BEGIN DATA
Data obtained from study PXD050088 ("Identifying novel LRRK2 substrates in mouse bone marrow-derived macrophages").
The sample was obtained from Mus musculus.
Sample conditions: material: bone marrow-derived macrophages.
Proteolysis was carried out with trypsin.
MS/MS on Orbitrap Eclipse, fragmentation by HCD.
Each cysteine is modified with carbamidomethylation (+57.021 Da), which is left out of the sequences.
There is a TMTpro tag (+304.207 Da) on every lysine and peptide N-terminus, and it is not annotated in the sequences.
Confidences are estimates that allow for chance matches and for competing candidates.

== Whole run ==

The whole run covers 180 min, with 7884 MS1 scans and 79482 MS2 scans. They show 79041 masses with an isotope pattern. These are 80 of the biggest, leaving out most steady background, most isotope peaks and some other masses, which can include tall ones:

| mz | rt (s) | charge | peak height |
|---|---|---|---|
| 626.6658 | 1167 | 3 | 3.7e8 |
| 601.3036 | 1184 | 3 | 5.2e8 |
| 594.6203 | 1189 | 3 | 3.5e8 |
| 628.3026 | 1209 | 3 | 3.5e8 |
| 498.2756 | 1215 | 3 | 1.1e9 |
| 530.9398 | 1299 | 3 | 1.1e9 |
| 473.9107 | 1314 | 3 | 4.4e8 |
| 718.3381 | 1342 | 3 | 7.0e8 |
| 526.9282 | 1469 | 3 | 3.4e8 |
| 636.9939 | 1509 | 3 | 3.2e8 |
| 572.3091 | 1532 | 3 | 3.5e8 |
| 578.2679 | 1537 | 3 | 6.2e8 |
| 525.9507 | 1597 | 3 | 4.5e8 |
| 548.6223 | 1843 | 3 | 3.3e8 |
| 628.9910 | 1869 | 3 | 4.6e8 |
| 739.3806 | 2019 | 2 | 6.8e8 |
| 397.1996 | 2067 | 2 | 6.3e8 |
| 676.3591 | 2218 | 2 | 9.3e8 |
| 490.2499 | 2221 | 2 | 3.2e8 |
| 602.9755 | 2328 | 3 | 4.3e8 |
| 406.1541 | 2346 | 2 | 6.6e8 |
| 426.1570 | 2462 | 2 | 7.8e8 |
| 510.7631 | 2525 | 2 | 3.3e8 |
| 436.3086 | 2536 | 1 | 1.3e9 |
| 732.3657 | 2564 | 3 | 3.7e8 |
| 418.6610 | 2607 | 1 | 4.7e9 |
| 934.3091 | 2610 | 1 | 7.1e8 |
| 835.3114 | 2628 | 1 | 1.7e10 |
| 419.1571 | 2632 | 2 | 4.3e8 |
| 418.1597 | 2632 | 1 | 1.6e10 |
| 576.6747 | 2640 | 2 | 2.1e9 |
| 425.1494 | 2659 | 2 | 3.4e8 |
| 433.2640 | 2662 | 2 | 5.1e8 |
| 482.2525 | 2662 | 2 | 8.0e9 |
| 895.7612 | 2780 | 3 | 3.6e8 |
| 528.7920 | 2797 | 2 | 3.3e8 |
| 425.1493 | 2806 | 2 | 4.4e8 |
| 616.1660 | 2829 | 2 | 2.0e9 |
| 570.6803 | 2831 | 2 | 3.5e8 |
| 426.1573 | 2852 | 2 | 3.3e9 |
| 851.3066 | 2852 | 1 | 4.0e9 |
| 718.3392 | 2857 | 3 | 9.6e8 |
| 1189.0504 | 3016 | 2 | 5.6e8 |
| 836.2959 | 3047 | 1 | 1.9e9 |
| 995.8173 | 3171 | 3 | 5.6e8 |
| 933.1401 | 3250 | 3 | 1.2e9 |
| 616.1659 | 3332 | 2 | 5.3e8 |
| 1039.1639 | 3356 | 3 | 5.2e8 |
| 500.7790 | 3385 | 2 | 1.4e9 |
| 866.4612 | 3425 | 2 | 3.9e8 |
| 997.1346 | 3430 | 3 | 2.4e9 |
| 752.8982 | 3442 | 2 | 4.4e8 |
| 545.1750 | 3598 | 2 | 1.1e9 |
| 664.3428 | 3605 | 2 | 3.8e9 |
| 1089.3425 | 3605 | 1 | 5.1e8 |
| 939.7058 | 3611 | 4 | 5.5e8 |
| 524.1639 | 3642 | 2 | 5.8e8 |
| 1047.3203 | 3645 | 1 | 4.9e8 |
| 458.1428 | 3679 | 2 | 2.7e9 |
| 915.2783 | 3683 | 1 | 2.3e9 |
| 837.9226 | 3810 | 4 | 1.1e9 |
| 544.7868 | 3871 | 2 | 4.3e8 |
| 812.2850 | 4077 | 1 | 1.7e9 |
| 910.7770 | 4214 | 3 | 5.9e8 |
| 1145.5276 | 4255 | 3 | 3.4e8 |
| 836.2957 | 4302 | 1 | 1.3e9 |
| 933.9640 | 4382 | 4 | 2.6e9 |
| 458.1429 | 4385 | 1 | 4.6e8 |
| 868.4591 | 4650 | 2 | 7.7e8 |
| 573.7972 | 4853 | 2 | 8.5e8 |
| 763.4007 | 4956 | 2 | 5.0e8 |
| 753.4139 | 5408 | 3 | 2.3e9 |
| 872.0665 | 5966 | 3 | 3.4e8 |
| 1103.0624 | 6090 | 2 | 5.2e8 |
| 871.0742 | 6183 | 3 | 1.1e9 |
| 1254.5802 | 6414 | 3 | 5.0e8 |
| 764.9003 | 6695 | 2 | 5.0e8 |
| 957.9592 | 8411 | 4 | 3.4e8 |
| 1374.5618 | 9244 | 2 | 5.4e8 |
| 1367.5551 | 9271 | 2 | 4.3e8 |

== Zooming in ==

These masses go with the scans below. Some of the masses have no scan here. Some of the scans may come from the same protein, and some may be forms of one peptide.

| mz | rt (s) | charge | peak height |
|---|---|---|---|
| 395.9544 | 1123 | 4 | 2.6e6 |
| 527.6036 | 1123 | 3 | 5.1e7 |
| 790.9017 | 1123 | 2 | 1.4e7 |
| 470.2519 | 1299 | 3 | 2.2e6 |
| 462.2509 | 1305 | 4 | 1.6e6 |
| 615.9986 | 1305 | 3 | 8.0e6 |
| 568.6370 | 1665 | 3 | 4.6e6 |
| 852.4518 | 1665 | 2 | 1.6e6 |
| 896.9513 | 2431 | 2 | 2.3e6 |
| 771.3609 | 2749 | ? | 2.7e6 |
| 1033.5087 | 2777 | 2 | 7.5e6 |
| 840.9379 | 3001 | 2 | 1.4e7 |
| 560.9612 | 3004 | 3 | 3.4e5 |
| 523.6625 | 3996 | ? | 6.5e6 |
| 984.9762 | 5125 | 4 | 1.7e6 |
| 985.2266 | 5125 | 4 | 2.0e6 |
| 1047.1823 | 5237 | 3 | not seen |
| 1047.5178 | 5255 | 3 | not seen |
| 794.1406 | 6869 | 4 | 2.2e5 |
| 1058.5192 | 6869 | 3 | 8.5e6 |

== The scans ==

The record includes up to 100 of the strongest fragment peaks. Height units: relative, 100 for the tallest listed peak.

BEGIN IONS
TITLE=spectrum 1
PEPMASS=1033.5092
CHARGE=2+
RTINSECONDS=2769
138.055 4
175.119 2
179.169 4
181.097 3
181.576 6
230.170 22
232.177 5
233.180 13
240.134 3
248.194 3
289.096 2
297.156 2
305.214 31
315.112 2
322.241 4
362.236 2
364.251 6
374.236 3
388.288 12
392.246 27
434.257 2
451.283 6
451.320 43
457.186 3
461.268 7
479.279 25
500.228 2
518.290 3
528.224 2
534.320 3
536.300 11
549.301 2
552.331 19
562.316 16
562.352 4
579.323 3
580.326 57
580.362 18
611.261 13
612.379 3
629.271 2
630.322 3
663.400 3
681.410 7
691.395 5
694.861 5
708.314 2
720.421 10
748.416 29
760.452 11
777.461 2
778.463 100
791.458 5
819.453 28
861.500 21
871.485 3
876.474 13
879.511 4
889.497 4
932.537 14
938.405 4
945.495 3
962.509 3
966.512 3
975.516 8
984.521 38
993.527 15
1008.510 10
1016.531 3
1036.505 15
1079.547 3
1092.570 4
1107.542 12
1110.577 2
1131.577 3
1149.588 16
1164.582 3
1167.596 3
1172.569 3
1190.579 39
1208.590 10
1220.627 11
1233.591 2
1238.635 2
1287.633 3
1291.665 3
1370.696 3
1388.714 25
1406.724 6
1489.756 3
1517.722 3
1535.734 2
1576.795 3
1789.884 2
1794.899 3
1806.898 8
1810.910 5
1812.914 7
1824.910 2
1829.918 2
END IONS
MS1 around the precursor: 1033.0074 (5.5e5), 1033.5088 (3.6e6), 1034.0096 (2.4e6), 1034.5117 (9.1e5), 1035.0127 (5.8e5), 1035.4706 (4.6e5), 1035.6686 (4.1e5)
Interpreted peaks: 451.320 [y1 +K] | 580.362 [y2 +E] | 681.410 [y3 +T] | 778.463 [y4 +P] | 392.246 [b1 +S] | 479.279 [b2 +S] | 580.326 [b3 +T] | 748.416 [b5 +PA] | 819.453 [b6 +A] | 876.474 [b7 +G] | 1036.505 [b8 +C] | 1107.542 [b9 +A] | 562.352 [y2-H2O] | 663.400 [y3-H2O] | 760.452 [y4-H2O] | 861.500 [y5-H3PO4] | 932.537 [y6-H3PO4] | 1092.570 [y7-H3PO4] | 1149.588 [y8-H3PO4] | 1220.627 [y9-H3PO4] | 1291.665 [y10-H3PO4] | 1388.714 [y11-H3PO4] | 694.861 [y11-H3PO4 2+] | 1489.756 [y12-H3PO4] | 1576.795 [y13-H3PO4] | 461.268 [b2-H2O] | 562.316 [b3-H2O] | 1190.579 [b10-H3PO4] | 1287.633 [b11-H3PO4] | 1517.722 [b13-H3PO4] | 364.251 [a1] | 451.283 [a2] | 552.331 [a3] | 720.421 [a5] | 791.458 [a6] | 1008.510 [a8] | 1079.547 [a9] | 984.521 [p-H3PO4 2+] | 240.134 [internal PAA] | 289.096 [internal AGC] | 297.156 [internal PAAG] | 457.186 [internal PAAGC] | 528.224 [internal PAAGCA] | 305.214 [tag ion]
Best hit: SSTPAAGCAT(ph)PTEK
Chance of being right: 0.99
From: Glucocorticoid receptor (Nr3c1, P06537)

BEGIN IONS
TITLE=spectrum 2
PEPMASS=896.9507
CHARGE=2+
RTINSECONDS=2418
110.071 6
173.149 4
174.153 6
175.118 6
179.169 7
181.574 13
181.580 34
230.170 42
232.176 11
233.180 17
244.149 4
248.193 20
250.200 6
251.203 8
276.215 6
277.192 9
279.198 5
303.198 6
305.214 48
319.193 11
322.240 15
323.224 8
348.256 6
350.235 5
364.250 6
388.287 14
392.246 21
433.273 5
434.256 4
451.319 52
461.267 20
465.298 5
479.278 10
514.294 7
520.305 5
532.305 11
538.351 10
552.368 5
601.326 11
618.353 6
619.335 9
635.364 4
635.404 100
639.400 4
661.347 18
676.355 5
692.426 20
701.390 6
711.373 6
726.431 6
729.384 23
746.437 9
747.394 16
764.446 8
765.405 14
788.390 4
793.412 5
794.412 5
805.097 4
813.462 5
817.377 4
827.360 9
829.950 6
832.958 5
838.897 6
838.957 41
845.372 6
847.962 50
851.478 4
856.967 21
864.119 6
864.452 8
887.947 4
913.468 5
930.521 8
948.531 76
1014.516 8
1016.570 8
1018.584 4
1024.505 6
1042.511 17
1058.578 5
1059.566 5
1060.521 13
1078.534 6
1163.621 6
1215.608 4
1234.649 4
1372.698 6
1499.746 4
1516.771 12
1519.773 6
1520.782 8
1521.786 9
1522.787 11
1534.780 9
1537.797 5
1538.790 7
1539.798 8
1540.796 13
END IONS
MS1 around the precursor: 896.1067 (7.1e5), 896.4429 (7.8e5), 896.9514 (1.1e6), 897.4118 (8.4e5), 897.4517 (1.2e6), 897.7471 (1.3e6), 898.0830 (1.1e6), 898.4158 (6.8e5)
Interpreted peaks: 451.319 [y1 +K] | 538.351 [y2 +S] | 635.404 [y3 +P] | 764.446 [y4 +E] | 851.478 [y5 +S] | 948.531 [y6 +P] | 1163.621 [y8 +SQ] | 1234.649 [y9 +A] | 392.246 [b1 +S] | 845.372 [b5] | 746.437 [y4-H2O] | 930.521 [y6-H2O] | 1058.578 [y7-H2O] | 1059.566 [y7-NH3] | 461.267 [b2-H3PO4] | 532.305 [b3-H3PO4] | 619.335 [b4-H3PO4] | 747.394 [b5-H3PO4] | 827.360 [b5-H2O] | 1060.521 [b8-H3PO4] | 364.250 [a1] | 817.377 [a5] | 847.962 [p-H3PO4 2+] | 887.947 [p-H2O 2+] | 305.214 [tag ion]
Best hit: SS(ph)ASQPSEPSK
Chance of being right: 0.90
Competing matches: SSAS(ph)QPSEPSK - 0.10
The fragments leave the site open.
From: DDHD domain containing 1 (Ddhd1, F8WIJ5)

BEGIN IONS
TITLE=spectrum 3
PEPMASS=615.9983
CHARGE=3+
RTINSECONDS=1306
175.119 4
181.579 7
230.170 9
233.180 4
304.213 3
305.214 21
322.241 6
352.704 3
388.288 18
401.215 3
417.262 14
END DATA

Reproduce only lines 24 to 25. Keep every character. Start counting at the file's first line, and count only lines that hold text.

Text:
| 578.2679 | 1537 | 3 | 6.2e8 |
| 525.9507 | 1597 | 3 | 4.5e8 |